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Jeremy Simington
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Posted: 19 January 2017 at 4:53pm | IP Logged | 1 post reply

1. When considering the Beatles as a group, which one do you consider the greatest Beatle?

2. When considering the Beatles as solo artists (post-Beatles work only), which one do you consider the greatest Beatle?

Please go ahead and give any reasons you like for your choices. This is strictly subjective fun!

My picks:
1. John Lennon.  I think he was the most creative of the four and was more of an artistic visionary than the others.  I prefer his songs to Paul's (with a bunch of exceptions, of course!).

2. George Harrison.  George is the only one that has solo albums that I enjoy listening to in their entirety.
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Joe Boster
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Posted: 19 January 2017 at 8:35pm | IP Logged | 2 post reply

1.Paul McCartney- writer of so much stuff. I know a ton of people that think that John Wrote most of everything. After all the credits say Lennon / McCartney. Sgt. Pepper is the best Album of all time and for me thier peak creatively. They were much better together than apart.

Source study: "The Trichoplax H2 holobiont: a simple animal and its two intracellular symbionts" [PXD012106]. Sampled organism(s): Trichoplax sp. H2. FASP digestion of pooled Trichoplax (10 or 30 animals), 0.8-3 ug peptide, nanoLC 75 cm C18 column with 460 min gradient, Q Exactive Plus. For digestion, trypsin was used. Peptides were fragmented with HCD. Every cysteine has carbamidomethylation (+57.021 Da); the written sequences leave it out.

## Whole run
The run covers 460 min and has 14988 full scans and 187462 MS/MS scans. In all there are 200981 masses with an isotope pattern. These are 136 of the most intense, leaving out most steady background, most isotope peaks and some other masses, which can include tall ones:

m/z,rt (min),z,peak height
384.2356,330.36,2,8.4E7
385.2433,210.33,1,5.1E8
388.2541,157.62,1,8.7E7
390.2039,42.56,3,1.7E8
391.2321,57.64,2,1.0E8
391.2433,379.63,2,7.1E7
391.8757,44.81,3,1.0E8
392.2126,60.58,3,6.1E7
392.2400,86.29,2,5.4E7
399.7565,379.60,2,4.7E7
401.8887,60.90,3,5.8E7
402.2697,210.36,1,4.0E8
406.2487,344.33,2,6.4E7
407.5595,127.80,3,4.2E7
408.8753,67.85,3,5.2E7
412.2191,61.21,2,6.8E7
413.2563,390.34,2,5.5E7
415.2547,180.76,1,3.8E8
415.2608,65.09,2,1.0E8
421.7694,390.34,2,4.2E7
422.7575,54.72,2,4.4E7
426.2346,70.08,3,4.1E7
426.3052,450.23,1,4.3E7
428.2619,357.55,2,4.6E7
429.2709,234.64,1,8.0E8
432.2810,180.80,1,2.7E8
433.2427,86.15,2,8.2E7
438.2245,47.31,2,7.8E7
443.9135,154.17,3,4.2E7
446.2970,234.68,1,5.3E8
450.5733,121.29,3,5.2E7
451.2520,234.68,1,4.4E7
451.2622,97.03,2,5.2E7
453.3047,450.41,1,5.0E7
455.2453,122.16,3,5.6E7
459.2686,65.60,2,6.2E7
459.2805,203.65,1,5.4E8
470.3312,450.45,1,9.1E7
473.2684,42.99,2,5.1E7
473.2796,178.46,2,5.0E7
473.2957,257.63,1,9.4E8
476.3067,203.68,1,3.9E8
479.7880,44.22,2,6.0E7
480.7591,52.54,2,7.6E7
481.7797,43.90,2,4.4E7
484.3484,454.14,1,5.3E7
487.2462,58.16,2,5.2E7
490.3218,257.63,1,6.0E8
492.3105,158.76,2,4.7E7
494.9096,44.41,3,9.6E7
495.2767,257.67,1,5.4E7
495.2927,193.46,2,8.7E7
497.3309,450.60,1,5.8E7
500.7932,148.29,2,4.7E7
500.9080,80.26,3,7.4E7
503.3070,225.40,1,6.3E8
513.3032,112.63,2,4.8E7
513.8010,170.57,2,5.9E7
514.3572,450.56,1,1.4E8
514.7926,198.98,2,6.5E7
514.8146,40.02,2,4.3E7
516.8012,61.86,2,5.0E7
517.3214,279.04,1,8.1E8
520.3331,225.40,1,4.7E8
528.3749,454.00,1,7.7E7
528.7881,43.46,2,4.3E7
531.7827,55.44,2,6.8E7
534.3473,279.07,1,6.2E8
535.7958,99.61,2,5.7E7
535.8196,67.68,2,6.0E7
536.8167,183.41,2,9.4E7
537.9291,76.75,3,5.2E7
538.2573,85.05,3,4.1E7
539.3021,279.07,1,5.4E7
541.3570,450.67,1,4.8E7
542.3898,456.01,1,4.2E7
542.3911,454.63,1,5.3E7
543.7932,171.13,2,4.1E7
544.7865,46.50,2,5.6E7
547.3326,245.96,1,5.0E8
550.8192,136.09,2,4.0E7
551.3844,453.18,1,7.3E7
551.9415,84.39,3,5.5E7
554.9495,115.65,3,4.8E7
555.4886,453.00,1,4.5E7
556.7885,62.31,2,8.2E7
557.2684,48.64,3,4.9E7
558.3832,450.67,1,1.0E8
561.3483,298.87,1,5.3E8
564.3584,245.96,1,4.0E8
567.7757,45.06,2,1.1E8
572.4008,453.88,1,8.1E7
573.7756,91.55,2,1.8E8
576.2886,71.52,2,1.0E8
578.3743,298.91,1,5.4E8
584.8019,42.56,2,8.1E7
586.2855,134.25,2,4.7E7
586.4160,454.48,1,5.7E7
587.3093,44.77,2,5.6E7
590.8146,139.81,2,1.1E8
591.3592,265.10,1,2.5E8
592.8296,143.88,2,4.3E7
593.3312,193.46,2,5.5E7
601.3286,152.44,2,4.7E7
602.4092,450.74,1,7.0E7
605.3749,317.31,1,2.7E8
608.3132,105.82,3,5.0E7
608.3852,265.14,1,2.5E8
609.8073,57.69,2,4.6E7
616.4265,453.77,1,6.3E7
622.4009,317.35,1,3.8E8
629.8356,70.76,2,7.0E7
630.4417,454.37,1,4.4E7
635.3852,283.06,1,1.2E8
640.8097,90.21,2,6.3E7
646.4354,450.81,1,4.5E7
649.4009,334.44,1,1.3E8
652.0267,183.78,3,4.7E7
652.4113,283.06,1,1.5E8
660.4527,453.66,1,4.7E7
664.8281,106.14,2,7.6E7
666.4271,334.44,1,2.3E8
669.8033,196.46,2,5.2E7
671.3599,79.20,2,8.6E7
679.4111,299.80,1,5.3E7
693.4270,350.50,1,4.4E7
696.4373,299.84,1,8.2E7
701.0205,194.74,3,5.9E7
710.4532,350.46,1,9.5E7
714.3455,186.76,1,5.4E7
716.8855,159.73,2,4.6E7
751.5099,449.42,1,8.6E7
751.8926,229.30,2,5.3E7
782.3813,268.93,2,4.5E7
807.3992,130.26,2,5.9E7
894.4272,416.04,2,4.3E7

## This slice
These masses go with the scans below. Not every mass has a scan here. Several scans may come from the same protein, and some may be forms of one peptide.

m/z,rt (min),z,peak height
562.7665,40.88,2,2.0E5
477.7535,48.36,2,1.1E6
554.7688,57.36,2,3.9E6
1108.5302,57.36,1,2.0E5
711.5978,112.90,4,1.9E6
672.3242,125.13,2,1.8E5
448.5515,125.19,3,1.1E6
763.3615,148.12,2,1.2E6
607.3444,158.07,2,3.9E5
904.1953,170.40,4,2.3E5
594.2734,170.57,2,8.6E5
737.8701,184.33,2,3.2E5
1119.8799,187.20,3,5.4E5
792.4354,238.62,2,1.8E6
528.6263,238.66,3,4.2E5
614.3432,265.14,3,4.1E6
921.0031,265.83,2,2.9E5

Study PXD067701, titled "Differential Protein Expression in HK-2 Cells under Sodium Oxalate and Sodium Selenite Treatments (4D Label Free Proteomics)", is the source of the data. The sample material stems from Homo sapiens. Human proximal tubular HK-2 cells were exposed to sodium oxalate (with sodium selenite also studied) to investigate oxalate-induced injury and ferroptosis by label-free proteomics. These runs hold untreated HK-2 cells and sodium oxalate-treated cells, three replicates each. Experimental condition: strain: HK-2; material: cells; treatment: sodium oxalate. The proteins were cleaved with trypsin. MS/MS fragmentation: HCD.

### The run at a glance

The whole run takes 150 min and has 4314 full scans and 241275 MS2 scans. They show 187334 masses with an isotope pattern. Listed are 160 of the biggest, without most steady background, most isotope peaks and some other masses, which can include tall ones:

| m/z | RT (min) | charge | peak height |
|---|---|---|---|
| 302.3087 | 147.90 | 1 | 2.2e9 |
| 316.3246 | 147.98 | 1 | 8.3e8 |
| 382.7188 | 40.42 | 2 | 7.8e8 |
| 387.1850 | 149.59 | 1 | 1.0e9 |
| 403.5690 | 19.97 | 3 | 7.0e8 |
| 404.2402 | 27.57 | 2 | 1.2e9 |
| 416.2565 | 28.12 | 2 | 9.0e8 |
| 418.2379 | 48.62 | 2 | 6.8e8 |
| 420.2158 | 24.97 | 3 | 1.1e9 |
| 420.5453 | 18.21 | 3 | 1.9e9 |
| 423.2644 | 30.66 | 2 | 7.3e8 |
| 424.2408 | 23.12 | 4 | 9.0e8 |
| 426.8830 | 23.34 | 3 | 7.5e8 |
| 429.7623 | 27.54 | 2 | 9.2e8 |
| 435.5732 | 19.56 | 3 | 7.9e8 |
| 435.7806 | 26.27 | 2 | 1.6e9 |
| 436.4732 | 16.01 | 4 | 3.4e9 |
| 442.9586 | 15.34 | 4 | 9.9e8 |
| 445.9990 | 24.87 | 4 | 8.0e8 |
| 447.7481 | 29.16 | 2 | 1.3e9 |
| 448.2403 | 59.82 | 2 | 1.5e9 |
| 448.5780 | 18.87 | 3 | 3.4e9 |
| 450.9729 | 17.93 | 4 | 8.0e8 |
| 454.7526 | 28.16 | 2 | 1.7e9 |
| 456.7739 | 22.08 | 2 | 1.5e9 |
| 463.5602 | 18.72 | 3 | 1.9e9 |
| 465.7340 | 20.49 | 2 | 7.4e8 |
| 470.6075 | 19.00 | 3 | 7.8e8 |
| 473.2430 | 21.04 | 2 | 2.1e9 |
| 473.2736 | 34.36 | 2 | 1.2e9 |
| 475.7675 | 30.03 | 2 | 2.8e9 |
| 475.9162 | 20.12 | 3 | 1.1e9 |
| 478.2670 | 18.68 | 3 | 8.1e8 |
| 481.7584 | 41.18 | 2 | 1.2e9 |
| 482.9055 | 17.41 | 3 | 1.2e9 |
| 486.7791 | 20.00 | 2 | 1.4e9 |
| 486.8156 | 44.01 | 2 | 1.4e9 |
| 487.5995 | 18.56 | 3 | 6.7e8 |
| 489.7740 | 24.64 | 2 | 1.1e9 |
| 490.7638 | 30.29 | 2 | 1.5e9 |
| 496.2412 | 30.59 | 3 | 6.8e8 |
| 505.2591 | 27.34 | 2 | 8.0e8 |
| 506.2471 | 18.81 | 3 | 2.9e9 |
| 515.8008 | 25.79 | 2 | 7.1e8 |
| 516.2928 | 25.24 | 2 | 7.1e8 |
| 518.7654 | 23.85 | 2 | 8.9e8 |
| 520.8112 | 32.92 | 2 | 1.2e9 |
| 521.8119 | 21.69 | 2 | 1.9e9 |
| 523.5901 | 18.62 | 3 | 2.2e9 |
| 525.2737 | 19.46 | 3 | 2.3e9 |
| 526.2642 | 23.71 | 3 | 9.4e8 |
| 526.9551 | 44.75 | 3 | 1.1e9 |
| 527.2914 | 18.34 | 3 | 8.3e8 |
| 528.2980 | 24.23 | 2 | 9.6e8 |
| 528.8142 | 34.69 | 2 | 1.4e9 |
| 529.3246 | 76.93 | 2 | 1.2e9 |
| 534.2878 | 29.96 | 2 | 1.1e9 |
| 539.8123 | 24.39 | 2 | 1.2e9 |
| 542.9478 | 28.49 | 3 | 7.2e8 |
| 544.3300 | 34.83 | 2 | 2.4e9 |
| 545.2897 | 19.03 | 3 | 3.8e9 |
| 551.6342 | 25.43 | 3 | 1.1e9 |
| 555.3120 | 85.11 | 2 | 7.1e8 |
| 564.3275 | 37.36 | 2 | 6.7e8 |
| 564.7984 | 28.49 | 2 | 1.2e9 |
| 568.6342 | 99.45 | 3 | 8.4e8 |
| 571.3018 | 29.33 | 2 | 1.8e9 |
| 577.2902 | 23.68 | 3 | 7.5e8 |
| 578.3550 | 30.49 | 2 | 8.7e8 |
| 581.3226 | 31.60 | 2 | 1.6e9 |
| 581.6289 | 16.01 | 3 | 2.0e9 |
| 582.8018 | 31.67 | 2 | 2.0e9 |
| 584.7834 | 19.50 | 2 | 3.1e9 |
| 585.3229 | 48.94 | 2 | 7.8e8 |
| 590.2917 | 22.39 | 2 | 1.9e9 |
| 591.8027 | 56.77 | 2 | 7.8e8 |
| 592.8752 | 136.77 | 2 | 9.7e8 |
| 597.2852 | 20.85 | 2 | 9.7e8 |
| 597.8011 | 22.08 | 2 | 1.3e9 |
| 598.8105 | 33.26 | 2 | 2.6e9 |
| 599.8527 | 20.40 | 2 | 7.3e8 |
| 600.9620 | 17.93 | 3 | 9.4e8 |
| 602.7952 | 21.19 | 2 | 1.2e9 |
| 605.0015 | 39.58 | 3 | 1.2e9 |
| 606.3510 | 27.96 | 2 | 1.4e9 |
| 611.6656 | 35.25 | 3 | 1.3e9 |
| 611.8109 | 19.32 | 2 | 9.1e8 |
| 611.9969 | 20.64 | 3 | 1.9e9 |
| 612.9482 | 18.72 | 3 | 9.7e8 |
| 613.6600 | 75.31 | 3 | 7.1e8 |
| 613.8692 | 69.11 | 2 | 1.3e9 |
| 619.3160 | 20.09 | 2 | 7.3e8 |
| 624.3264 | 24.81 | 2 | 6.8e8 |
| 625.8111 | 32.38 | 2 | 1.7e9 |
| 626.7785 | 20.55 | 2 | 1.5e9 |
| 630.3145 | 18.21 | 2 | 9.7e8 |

2. Paul McCartney, he re-invented him self multiple times over the past years. From Wings to Solo to Flaming Pie (with Jeff Lynne) to Classical Music, Run Devil Run is the best cover album ever. He's the only one still making music. 

I always more on the pop side of things preferring Billy Joel and ELO to Led Zepplin and Pink Floyd, Journey & Queen compared to cream and Stevie Ray Vaughn. But when the only radio staiton is top 40, these things happen. When considering Beatles as a group I just think Best Ever. 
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Matt Hawes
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Posted: 20 January 2017 at 10:23am | IP Logged | 3 post reply

I really can't choose, as I like both Paul and John as artists pretty much equally. -- But the answer would be one of those two, no disrespect to George. Ringo... well, he's Ringo.

That noted, in defense of Paul being creative: The idea for Sgt. Pepper, the Magical Mystery Tour film, and the medley side of Abbey Road were all Paul's ideas. And though John gets the credit for being the avant garde of the group, Paul was experimental and away from the Beatles did interesting work as The Fireman with Martin Glover.